Melusine was human most of the time. She was wise and beautiful, and her noble husband adored her. But one day a week, she bathed and reverted to nixie form. (Kind of like Cansab did when he was forced to take a bath, see?) She forbade her husband to see her on that day, but he peeked and she freaked. (In some tales she turns into a dragon.) Then she hopped back into her river and was never seen again. (She must have known what happened to Shahmeran!)

Melusine had a double tail, but her namesake may have been Byzantine. In fact, her namesake may have been from Armenian Cilicia, specifically from the capital city of Tarsus. (Bingo!) Like my favorite post on goddess culture, the stories intertwine. And you know that story spinning stuff that starts rolling in your head....but I'm not going there. I'm working on the djinn. (But I do have one character named Melisende. Couldn't resist!)


Related Articles:

Starbucks with a shot of Byzantine

Some famous Nixies:

you know where this came from!

In churches across Europe
@St-Pierre de Bessuéjouls
Sirene of Warsaw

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Matthew MacNish said...

Wow. This is awesome. You always know the coolest stuff!

Tracy said...

Hi Carolyn! I stopped over from Matthew's blog to wave hello. I already left my comment about your query over there, so I won't bore you with it again here. :D

Old Kitty said...

Oh poor Shahmeran! OH that's so so sad!!! Her body should have killed all these nasty men!! Awwww poor Shahmeran!! Thank you so much for this amazing and very sad story!! Poor Shahmeran!!

I love your pic over at Matt Rush's!! Sorry my comment there was pretty darned useless!! I think your novel's synopsis is amazing though!! Good luck! Take care

LTM said...

Carolyn! You're so smart. I want us to go on a European vacation together. Who needs a guide with you around? Plus, we'd have fun~ xoxo <3

Jules said...

I'm here because I'm pissed! It seems I have missed several of your latest posts. I was trying Google Reader but apparently it does not load all I follow either.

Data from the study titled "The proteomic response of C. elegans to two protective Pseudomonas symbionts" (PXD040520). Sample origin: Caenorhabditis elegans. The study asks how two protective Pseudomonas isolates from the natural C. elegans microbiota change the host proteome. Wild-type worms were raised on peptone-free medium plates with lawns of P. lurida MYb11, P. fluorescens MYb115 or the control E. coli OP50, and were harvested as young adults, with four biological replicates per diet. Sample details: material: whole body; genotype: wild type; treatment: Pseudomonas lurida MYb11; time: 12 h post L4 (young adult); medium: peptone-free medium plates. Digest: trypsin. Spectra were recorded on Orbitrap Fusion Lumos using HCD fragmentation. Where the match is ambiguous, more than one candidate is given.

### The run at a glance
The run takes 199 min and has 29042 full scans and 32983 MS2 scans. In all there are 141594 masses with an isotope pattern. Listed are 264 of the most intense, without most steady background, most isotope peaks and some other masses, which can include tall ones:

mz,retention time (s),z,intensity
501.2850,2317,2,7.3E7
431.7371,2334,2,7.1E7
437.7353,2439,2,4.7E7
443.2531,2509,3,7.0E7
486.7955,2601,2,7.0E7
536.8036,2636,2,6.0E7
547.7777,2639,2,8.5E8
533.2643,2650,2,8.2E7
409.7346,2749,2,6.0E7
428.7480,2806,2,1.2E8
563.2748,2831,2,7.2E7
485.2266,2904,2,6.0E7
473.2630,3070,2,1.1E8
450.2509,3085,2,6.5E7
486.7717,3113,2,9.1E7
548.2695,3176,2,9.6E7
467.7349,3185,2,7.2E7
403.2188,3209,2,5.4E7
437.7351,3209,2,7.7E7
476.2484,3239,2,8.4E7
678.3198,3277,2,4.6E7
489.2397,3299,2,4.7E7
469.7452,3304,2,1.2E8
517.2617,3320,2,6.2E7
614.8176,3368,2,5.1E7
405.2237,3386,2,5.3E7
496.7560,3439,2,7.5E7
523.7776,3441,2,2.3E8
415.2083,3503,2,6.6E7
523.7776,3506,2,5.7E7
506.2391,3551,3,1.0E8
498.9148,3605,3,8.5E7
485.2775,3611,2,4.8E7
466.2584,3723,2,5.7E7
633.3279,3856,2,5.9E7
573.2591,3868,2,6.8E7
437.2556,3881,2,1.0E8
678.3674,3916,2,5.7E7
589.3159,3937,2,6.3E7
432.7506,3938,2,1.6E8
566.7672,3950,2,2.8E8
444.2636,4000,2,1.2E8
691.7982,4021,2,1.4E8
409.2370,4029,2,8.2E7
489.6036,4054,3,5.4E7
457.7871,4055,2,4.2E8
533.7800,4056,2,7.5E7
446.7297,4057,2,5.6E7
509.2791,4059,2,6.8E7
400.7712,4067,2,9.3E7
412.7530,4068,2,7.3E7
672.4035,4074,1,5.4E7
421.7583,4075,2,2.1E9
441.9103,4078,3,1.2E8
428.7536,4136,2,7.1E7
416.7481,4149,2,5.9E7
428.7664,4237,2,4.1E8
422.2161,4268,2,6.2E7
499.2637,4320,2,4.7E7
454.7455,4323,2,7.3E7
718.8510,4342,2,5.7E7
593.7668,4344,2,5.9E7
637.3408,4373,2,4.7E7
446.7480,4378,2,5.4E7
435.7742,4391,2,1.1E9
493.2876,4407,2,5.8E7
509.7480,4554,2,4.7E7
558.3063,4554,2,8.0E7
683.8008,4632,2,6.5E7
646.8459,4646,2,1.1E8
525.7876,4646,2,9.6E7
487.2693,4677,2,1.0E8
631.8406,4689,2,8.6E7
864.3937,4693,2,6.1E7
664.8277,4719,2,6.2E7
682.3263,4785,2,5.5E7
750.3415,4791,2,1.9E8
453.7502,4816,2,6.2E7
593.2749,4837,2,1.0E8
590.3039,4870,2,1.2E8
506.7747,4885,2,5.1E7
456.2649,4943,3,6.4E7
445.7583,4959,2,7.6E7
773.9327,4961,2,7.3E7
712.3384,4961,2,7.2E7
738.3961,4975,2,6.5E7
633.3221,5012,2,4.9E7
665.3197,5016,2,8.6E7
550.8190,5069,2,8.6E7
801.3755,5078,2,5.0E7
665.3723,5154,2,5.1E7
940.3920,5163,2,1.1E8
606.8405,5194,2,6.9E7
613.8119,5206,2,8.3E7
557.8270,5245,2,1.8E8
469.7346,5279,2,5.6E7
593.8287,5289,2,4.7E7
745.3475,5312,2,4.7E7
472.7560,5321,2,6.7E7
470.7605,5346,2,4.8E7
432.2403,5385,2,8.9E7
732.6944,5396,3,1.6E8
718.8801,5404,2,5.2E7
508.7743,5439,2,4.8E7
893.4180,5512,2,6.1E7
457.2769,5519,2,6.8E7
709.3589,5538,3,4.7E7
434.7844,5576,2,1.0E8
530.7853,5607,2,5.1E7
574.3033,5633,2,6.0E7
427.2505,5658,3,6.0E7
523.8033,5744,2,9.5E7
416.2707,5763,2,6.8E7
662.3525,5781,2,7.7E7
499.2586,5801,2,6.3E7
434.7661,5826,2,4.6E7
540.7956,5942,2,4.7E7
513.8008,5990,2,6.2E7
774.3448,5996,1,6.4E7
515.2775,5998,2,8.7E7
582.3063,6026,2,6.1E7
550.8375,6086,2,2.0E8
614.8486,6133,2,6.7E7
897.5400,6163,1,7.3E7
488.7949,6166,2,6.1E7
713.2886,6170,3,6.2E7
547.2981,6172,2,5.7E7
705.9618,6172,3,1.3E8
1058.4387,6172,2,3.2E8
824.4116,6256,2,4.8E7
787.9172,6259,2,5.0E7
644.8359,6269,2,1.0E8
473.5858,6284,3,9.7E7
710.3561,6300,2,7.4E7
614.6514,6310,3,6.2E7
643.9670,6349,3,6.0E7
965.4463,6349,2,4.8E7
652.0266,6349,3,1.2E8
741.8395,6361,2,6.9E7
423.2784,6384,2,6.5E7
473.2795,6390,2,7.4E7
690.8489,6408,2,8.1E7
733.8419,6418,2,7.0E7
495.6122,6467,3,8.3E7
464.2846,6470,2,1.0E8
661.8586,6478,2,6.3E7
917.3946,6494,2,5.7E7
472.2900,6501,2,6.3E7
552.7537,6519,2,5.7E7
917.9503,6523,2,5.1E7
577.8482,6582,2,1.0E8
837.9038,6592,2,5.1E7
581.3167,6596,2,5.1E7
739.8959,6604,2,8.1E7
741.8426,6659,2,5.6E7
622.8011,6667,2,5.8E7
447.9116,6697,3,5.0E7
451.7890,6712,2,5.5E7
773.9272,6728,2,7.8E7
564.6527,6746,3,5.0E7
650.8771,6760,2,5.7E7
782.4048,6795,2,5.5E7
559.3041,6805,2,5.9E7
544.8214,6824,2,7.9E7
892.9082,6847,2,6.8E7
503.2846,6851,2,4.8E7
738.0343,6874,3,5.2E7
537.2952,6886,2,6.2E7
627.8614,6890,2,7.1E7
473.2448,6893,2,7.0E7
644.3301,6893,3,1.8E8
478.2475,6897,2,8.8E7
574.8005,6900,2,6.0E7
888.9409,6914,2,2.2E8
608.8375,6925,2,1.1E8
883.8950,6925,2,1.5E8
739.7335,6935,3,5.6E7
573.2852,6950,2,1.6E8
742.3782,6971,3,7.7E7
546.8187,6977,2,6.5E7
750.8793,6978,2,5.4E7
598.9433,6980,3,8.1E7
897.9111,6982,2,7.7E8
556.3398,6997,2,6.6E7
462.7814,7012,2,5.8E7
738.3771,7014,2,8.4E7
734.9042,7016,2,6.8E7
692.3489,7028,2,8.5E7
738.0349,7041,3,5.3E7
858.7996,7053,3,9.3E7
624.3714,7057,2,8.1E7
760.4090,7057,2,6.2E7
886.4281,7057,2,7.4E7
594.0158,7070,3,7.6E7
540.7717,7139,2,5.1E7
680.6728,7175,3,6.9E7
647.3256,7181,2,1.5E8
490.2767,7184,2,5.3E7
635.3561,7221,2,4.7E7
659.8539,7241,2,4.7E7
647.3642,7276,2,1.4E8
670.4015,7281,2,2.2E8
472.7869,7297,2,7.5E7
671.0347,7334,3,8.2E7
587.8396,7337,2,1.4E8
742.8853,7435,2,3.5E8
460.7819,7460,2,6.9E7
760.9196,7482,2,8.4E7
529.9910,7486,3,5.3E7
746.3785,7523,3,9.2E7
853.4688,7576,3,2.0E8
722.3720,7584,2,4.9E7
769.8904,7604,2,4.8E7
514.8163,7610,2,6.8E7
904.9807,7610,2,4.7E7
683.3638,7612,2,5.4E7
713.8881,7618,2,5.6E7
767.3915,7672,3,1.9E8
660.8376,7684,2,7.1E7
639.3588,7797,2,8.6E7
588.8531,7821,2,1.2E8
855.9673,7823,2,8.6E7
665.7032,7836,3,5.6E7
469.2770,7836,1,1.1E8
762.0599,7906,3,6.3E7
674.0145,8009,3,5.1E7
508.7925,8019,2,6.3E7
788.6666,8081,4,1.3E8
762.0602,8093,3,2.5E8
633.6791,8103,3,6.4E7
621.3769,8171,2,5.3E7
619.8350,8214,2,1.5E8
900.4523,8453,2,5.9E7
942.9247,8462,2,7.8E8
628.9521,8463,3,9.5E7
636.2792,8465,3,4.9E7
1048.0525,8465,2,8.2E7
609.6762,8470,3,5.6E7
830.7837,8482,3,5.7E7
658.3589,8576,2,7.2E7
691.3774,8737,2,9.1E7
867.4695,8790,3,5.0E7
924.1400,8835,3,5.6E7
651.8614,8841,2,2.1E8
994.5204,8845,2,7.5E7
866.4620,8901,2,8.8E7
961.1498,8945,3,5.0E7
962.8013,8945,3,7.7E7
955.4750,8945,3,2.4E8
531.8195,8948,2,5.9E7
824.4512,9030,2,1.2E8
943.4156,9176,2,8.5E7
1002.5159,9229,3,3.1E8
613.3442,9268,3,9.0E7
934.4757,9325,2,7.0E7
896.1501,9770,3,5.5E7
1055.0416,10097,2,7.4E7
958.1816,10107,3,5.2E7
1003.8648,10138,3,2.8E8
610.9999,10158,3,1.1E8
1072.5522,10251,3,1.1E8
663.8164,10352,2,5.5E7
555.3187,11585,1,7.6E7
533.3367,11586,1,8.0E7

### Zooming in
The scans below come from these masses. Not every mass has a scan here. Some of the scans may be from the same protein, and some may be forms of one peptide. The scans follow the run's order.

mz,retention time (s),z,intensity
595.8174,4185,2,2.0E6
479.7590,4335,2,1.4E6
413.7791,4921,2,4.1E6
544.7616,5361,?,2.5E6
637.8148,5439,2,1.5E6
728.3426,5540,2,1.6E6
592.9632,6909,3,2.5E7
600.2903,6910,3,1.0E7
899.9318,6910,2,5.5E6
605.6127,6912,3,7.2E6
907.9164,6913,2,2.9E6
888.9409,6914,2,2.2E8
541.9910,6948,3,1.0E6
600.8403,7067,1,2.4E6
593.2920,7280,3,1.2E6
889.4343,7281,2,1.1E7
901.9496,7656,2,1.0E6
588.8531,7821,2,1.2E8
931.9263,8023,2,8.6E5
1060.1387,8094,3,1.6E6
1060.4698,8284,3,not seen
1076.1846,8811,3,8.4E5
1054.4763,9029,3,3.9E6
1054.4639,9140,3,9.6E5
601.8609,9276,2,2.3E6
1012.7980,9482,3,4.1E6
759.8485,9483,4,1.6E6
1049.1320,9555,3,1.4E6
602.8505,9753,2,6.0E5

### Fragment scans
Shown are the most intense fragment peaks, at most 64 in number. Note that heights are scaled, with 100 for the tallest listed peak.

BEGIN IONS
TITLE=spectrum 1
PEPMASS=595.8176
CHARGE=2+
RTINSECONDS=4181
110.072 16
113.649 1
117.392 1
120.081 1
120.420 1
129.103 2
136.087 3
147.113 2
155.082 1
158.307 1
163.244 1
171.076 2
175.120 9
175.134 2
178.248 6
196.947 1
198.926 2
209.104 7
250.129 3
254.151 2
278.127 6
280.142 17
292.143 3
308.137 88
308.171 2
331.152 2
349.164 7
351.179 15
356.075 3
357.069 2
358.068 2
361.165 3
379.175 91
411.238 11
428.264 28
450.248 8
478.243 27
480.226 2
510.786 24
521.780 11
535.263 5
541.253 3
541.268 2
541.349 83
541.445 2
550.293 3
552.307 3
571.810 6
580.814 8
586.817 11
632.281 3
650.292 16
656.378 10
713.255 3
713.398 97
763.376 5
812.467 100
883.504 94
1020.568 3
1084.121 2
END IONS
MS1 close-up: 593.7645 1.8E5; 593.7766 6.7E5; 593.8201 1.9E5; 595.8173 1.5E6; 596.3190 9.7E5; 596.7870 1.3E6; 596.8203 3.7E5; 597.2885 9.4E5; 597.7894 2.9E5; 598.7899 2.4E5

I have not abandoned you. I guess I'll have to pick each blog one at a time to find out what is going on. I left a comment over at Matt's.
Jules @ Trying To Get Over The Rainbow

Rachel Searles said...

New follower! I saw your comment about old Turkish women on CQG's post and had to come husband is from Istanbul, so I've got a lot of Turkish influence in my life too :) Glad I found your blog!

Josin L. McQuein said...


I love blogs like this that give cultural refernce for the stories the author writes.

I left you a crit on the QQQE. Hope it helps.


Josin L. McQuein said...

Of course, I meant "reference" in that post. My rural Texas accent must've creeped up on me with that one.

Hart Johnson said...

I love this stuff! Nixie's are shapeshifters, yes? I used one in a Harry Potter fan fic I wrote once. But I really love the cultural tie-together you do along with the mythology piece. Very fun stuff!

Unknown said...

What a cool story! And you know that people who fall into caves can't keep their mouth shut and end up eating 1/3 of something. Typical! Anyway, I think it's really cool that the story is still passed on through generations and I plan to educate as many snakes as I can.

Lydia Kang said...

That was so interesting. I love those trees with the prayers. Such a lovely thing!

OJ Gonzalez-Cazares said...

what a great post! interesting to see the link between cultures and characters... gods and demons represented as half humans... intriguing, uh? could it be their way of saying that even gods are not perfect? that they had their weaknesses? or maybe that's how they made them more real, more approacheable... just lovely! Have a great weekend!